New Delhi, Dec. 23: The BJP getting a potential candidate for Bihar’s Valmikinagar Lok Sabha seat recently seems to have impacted a peace initiative in the Northeast.
Unwilling as it is, the Centre may have to get a new interlocutor for talks with the NSCN (Isak-Muivah) as former Nagaland chief secretary R.S. Pandey has resigned from the post. He joined the BJP on December 12.
Top government sources said the resignation had not been accepted and the Centre is in a dilemma. “The resignation has to be accepted at the highest level (Union home minister Sushil Kumar Shinde),” said a top official.
A source said North Block is considering if Pandey could be asked to continue for a few months, negotiation with the NSCN (I-M), that is at a crucial juncture, may be possible.
That, however, may not fructify. “I have joined the BJP and would be busy in Valmikinagar constituency to which I belong. First, the BJP would have to field me, but at least I have to spend time there,” Pandey, who joined the BJP along with former Union home secretary R.K. Singh this month, told The Telegraph. Valmikinagar is on the Nepal border and was created in 2008 following delimitation of constituencies. Janata Dal (United)’s Baidyanath Prasad Mahto had a resounding victory in 2009 with support from the BJP, then an ally.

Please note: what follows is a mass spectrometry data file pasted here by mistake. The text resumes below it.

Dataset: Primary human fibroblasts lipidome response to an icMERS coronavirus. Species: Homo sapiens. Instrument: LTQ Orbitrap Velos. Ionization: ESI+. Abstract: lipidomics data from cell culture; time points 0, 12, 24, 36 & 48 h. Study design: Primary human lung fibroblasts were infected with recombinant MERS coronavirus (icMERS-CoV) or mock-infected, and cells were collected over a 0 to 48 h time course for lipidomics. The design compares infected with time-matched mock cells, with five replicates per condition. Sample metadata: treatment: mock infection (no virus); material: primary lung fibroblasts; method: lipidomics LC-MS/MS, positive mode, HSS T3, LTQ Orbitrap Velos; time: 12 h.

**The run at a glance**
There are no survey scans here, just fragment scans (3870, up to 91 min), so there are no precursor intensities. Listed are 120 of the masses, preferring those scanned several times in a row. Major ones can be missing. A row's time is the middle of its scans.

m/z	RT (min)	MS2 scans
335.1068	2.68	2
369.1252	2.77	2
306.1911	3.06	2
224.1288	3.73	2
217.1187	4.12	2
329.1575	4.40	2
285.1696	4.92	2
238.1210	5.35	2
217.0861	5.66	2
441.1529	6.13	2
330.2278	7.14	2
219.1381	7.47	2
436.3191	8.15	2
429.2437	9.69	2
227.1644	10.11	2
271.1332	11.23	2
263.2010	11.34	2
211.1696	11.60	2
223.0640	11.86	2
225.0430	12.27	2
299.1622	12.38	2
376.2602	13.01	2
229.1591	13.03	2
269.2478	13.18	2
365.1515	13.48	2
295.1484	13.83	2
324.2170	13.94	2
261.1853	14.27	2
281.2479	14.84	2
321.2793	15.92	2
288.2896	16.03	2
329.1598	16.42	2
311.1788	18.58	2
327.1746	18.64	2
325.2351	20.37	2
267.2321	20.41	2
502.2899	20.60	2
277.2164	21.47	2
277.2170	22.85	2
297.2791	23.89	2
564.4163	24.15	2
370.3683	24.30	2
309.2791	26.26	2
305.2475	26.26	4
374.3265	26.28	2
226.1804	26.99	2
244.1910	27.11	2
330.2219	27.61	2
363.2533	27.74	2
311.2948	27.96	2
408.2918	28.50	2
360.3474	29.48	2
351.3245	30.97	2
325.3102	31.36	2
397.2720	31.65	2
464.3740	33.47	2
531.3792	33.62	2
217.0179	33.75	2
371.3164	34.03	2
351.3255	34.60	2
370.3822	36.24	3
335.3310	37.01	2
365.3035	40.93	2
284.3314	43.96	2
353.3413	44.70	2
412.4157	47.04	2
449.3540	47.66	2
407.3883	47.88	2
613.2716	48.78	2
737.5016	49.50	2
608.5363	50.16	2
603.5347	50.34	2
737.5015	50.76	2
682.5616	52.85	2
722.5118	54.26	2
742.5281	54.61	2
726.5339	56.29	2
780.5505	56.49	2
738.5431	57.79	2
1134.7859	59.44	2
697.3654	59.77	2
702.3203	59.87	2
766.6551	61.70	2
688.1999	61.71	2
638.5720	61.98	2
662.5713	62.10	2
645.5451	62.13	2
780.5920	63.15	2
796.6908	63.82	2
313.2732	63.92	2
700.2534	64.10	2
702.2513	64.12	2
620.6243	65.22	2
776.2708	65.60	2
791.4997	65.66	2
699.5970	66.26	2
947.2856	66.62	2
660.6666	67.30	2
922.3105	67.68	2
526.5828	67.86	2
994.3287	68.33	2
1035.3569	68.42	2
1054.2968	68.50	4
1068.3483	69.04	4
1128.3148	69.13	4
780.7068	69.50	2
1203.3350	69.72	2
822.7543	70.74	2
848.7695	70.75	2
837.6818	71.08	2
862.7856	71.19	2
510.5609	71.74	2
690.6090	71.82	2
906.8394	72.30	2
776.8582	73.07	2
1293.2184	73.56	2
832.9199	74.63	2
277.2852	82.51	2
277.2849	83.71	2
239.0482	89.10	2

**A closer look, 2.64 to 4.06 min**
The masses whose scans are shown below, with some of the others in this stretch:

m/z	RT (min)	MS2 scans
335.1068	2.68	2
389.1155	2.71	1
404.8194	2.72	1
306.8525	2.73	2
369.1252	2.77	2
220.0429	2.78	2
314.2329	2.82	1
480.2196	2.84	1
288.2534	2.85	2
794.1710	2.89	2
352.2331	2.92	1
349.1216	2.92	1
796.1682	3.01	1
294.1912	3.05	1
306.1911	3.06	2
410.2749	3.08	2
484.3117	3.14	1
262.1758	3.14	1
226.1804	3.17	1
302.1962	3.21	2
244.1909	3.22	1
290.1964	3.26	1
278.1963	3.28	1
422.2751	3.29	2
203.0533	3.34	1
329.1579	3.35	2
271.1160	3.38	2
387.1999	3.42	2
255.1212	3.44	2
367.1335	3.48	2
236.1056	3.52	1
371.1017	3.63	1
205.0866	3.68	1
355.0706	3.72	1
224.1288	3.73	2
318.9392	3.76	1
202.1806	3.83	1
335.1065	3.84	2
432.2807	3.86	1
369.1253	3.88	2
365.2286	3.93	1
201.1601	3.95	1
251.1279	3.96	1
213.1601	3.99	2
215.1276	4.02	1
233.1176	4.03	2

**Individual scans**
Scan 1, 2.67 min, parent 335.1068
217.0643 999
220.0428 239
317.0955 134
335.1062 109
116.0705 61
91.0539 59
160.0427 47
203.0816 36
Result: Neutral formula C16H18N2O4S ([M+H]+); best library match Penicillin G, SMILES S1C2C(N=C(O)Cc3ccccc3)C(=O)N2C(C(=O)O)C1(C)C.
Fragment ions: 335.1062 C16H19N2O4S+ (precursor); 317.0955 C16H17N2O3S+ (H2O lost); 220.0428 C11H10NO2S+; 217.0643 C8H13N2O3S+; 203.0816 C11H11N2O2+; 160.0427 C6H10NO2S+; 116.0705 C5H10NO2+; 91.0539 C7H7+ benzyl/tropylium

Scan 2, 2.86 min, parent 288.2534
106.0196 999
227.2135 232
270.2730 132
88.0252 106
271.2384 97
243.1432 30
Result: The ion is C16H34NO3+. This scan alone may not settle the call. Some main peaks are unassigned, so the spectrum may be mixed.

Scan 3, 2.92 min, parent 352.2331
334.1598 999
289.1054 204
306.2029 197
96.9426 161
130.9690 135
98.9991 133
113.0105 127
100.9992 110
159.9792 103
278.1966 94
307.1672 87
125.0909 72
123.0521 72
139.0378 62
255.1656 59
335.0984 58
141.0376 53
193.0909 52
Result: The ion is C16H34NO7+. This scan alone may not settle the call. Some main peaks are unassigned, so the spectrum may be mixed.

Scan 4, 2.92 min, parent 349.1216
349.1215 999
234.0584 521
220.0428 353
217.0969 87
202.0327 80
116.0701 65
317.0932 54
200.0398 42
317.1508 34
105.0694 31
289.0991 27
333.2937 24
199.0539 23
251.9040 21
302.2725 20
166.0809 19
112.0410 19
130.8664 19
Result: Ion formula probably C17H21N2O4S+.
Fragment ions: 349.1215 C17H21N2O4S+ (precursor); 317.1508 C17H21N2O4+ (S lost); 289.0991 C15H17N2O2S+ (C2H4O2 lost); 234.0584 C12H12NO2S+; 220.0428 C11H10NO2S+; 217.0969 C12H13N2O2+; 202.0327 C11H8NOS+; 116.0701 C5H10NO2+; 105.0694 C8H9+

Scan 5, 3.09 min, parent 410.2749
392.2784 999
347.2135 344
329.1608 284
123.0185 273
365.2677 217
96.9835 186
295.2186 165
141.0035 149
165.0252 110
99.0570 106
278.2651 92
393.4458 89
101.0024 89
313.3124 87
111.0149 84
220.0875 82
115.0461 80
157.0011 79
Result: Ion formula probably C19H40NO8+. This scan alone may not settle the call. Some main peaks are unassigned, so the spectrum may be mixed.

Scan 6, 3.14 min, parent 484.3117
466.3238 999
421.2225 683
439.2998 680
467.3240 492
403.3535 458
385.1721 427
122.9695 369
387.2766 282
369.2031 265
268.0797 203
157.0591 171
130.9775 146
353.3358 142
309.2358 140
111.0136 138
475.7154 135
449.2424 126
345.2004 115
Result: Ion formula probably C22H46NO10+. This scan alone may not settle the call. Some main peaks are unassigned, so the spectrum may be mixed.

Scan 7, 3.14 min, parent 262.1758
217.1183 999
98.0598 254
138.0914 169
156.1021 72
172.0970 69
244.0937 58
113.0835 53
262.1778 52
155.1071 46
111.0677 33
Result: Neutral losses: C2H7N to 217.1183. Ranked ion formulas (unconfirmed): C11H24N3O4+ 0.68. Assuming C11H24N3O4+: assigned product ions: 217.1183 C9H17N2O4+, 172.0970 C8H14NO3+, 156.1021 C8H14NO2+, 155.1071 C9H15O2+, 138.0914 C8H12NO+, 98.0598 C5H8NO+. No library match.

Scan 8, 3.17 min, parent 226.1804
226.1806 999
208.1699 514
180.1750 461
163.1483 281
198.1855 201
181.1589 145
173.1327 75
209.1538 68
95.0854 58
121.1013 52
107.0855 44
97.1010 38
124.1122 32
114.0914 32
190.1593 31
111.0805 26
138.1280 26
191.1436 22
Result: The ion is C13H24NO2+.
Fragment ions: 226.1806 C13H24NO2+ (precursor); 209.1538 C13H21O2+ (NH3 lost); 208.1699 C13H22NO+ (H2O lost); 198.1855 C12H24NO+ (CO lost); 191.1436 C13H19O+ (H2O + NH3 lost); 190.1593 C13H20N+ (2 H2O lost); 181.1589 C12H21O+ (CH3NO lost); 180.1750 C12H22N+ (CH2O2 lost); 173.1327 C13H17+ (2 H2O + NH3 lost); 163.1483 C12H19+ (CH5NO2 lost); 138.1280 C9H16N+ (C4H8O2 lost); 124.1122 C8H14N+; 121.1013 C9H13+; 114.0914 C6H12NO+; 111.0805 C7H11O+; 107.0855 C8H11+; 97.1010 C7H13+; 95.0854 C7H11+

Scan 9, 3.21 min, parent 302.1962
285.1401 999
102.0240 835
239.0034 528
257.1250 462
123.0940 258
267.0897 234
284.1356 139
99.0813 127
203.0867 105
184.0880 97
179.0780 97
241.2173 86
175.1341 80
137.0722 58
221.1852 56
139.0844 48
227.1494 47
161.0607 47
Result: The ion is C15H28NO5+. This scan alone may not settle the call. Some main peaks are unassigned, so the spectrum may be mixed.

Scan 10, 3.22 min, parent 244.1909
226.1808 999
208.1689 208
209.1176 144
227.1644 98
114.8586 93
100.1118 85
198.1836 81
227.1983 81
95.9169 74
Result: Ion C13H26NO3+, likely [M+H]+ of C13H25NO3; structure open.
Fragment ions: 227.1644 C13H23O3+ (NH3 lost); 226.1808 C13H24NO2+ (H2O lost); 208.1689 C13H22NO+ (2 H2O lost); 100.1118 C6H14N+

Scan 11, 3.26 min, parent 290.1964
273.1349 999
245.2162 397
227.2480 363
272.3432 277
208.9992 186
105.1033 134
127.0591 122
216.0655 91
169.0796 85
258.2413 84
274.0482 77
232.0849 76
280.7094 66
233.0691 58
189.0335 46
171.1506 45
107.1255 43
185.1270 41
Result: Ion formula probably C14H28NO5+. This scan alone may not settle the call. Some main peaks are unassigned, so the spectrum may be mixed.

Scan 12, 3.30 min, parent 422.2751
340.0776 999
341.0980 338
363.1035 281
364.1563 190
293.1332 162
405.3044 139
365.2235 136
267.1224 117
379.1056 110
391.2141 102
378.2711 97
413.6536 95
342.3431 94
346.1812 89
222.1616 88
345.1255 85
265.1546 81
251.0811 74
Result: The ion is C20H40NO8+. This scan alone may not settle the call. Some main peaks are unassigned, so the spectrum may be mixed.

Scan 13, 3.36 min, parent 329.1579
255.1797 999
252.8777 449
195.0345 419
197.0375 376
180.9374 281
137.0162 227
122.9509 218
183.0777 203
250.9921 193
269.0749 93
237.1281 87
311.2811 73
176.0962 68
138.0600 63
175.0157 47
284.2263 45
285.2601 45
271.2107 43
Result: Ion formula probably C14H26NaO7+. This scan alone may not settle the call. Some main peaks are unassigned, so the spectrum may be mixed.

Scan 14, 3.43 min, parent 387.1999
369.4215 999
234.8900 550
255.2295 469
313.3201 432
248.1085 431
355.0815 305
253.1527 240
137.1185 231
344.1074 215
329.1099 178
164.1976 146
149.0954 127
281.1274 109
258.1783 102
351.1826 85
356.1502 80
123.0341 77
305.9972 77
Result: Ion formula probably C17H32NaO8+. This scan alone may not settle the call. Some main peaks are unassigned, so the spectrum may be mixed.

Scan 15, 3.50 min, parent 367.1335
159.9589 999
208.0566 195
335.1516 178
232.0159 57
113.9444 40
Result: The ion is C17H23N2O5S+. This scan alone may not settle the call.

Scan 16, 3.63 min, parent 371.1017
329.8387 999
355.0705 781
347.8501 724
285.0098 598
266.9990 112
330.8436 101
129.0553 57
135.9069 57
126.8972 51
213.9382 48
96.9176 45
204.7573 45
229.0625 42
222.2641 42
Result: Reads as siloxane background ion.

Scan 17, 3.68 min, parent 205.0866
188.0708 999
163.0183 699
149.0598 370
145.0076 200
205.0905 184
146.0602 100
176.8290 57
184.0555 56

This time around, Pandey will have an uphill task competing with the former ally.
That appeared to be the principal reason why Pandey is unwilling to continue as the negotiator for the Naga talks. “I am going (to work in Bihar), I cannot continue (as an interlocutor),” he said, conceding that the NSCN (I-M) top leaders did get in touch with him after he sent his resignation to Union home secretary Anil Goswami. Since his joining the BJP, there have been no talks with the Naga leaders, Pandey said.
A senior official said the government would have liked Pandey not to leave so abruptly. Officials said no search had begun as hope hinged on Pandey’s continuance. But as general elections are only months away and Pandey deciding to return home after four decades in the bureaucracy in Nagaland and New Delhi, the search for a new interlocutor may begin soon.
“Somebody who is knowledgeable about the area and who knows the situation will have to be there. The talks are at a crucial juncture and if they can sort it out it will be good,” Pandey said. There was hope in the air that an understanding was being reached with the militant outfit. However, if the government does not find an interlocutor, the negotiations could lose momentum.